Am I doing anything right? This is the question that confronted me while reading Failure of Nerve by Edwin Friedman.
My church recently hired a new Executive Director /Pastor. She has been very methodical in transforming our 40 employees into a very organized and accountable group of pastors and assistants – or so I thought.
I conduct weekly “folder” meetings with those who report to me, analyzing my colleagues’ work and their personal leadership and spiritual growth. Metrics are used and many types of books are recommended to assess and develop their leadership, conflict resolution skills, and in understanding of our personalities. We also train on recognition of a person’s ethnicity and culture and how those incorporate into a staff landscape. But to that, Friedman says “no, don’t do it!”
Instead of relying on the typical business models, data, methods and techniques, we should be shouting, out “vision” and reclaiming the type of Old World leadership that brought America and Europe to a new level of sophistication 500 years ago. We need to be differentiating ourselves from other’s feelings, demands and reactionary decisions. Instead, we need to focus on one’s own growth, which will optimize our decision-making ability. Maybe we’ve got it backwards?
Friedman believes our society is in regression regarding leadership and uses an example that hit home. He mentions a discussion between members who wanted the homeless to pay a little for meals instead of receiving free assistance. As a missions leader, this issue of how to help the needy comes up often, and I agree with his thoughts of requiring something financial from those who request.
People will ask me, “should I give money to the beggars on the street corners holding cardboard signs that say need help?” Every agency that works in the urban centers have advises me to say “no” – but that message falls on deaf ears for the most part. I am pleased to say that we do support one feeding center that charges $2 per meal. It’s amazing how that simple relationship to normal society (charging instead of giving food for free) brings integrity and honor to those homeless who partake of the offer.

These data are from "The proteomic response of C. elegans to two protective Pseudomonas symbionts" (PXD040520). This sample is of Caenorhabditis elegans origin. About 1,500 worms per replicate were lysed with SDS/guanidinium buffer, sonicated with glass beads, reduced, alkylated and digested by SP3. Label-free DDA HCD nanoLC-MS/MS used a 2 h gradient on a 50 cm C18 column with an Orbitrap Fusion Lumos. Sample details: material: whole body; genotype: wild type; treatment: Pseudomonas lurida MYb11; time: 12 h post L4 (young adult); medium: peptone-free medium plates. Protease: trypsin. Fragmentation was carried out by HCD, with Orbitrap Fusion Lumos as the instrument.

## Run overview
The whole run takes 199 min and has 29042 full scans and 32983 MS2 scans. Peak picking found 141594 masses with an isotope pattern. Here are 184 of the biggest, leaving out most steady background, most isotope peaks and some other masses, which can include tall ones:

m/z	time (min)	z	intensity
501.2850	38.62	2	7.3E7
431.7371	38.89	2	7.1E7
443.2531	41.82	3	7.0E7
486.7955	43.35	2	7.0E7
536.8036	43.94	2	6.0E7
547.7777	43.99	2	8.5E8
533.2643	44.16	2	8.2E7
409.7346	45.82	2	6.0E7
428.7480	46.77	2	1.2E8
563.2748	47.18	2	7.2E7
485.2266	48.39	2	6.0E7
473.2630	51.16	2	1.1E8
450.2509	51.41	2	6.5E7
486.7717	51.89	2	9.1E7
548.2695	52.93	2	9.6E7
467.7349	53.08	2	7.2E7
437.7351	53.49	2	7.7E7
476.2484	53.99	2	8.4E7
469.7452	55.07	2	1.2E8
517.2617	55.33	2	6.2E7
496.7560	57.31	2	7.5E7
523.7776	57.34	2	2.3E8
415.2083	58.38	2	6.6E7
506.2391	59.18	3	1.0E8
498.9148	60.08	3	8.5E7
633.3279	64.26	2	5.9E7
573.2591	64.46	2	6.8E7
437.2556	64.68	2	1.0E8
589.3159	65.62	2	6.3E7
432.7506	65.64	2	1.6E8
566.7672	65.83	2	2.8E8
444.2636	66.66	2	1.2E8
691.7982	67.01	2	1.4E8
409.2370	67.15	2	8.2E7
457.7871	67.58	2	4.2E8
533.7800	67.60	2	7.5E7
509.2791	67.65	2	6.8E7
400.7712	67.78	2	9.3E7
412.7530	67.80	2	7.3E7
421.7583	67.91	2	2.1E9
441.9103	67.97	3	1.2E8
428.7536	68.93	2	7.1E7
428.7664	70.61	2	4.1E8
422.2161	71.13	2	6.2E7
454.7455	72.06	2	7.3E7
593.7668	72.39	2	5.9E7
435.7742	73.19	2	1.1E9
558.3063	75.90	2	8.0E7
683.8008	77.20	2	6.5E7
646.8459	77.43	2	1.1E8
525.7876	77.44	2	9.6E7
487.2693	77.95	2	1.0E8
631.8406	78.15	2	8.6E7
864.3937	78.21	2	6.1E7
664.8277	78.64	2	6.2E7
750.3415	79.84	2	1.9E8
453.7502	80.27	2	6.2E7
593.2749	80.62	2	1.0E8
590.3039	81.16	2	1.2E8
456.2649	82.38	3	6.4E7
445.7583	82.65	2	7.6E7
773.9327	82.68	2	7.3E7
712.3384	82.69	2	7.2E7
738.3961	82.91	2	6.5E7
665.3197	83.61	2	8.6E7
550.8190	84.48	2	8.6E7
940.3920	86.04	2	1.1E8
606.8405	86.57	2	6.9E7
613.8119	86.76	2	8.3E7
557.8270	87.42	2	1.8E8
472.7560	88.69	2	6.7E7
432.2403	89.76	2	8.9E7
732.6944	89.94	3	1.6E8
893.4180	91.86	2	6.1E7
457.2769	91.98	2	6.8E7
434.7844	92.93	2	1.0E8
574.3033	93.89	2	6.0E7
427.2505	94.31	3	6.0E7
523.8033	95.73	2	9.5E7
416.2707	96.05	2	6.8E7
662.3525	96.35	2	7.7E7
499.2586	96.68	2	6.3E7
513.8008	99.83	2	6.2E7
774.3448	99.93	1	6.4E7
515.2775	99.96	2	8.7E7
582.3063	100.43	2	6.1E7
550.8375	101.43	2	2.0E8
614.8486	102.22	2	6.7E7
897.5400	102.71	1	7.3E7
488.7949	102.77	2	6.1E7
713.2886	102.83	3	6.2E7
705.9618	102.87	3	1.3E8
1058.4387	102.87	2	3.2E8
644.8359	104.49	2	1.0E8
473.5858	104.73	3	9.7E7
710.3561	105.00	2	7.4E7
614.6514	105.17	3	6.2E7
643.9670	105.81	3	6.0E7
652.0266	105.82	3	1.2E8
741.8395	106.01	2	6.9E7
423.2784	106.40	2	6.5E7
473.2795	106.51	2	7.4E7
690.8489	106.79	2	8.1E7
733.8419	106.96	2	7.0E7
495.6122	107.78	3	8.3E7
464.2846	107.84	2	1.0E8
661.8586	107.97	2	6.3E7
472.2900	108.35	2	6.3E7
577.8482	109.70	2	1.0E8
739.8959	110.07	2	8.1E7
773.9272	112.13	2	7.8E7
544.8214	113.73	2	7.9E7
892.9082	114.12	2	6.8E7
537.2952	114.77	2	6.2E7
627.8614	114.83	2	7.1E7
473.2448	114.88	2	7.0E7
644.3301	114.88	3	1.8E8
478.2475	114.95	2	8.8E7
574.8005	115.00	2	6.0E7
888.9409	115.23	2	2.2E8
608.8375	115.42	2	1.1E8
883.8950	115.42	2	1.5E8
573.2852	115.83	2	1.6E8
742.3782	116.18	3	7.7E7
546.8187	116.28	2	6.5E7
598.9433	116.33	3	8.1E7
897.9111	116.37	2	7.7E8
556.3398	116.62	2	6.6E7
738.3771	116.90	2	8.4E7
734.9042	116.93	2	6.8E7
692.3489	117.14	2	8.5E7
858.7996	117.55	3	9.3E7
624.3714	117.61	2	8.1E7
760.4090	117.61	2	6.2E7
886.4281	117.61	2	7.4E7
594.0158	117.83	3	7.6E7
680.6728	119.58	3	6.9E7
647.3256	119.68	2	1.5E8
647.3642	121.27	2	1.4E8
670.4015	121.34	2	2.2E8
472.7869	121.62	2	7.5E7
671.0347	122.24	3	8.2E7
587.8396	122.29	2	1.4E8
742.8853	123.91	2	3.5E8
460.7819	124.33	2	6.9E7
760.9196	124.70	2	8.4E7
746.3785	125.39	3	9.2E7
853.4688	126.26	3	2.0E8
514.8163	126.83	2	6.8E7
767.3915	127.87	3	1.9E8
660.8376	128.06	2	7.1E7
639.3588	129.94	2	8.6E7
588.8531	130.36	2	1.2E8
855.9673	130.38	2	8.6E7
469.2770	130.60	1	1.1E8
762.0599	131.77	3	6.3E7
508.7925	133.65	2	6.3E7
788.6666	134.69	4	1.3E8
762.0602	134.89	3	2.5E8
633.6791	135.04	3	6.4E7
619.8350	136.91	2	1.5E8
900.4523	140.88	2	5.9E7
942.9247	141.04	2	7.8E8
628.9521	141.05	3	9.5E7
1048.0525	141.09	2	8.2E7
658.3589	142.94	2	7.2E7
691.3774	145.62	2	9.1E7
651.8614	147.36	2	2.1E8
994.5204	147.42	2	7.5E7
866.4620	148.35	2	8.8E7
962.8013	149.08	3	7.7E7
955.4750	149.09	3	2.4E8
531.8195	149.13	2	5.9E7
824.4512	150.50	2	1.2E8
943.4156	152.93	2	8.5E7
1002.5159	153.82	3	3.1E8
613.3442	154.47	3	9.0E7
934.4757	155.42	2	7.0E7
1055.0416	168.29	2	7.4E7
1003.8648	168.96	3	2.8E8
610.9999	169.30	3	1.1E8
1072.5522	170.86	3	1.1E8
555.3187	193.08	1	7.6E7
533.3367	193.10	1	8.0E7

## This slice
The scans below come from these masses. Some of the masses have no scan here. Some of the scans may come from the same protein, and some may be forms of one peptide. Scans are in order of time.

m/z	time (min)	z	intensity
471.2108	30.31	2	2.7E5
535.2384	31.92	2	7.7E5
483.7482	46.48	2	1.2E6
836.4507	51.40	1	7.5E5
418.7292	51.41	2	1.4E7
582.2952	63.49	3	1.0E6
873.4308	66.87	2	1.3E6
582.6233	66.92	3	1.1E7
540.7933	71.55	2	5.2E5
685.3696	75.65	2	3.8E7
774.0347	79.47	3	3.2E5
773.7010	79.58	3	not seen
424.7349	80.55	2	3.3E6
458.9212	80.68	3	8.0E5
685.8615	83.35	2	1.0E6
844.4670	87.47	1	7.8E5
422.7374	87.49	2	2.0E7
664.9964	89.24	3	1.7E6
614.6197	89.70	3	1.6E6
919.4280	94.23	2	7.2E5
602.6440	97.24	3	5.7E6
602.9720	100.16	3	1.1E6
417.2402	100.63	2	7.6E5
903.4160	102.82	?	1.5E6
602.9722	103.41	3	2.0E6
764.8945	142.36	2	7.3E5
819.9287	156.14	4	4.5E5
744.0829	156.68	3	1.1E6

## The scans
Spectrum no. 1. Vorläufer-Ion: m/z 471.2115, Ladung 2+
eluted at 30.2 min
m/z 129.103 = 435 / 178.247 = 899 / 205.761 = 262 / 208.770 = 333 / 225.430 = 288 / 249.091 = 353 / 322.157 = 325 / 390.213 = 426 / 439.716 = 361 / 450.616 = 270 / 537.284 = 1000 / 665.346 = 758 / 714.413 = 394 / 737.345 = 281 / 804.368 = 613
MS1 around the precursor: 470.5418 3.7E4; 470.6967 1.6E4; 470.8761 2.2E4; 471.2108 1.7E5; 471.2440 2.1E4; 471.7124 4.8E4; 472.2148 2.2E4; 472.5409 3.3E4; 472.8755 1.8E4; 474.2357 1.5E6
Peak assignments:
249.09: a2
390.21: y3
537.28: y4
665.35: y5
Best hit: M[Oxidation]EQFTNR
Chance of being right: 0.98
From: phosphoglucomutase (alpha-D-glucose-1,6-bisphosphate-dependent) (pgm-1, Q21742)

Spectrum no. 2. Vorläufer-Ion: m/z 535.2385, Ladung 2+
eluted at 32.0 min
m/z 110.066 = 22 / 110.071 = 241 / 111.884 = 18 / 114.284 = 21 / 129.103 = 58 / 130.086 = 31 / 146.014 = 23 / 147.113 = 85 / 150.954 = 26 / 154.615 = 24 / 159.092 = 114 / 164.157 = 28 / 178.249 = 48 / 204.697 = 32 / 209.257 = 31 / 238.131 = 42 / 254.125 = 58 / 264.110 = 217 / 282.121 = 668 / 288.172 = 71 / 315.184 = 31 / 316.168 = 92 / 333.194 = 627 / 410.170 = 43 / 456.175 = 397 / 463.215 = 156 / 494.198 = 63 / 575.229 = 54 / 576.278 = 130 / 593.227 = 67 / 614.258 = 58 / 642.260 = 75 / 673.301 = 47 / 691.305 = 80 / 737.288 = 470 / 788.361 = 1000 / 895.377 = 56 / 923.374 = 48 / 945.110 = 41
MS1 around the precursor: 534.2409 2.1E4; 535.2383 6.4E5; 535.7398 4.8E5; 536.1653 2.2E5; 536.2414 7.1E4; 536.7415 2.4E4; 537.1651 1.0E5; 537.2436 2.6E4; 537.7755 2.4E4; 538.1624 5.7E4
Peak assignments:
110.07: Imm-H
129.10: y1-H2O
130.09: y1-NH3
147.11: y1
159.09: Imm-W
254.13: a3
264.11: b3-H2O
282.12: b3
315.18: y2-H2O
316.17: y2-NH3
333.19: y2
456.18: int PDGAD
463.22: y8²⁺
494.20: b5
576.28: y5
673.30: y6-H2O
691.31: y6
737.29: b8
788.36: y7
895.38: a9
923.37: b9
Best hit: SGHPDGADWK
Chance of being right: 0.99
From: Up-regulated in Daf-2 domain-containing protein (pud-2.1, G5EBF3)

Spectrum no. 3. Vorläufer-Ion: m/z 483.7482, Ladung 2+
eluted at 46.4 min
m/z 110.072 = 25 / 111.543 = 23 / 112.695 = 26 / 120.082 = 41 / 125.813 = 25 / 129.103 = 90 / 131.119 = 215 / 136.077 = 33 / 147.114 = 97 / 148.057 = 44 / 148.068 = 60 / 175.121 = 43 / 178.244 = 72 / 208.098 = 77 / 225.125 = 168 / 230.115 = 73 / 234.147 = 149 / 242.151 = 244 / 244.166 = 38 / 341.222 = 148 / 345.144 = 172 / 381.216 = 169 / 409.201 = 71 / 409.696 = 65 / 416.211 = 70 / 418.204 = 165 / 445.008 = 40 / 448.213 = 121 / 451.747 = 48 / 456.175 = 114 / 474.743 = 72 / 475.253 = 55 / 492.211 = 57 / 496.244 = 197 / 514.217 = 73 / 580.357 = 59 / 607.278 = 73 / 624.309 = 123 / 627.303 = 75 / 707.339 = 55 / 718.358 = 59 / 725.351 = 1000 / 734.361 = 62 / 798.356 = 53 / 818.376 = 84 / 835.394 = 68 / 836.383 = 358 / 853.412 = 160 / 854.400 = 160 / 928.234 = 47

Our Christian teaching tells us to diminish our selfishness and instead, include everyone in discussions, giving value to all, going out of the way to help the least. But Friedman talks about discovering our “self” as a way to evolve someone out of a regressive situation. He talks about empathy and the dangers represented there in a similar way that Sheldon, the star of the hit TV show the Big Bang Theory, relates to those around him, detached and disassociated. I think Sheldon would be a hero in Friedman’s eyes. Perhaps so, but it makes for un-enjoyable evenings of conversation!
Differentiation caused me to reflect upon my wife, LeAnn, who has worked alongside me most of our married lives. As a pastor’s wife, this can be a blessing or curse. Most of my career has been involved in music. LeAnn played piano, sang in my choirs, helped sponsor youth choir trips and even sang solos at the last minute when needed. But now, much has changed and it follows Friedman’s central emphasis on differentiation. Since we’ve landed at a large church and I’m in missions rather than music, LeAnn doesn’t have to be a “part” of me. She can and has, picked her own areas of ministry, or decided not to participate in areas.
This has cause some “sabotage” as some want her to be what they, as church members, envision, but she is confident in where she is. She is also working full-time in the medical research field, with friends, colleagues and ideas completely different than those in the church where we go and in which I minister. I feel that she has differentiated herself for the first-time. She is confident and speaks her mind, unworried about how it will affect me. She has grown in her intellectual pursuits and because of this, our marriage is in the best shape it has ever been in – primarily because she is at peace with her own existence – as Friedman would state.
These ideas seem good until chapter 6 is read. One can see that Friedman is really “exposing the dirty laundry” of his personal feelings in this chapter. His five aspects of self-differentiation and “old-world explorer” examples push to the point of excess. The picture painted of one championing all aspects is sadly, a person that I would not want to be associated with.
This book has some great insight and provides a needed look in the mirror at the evolution of leadership but lacks basic understanding of human dignity. In the end however (quoting Friedman), I would rather be an animal than a tree!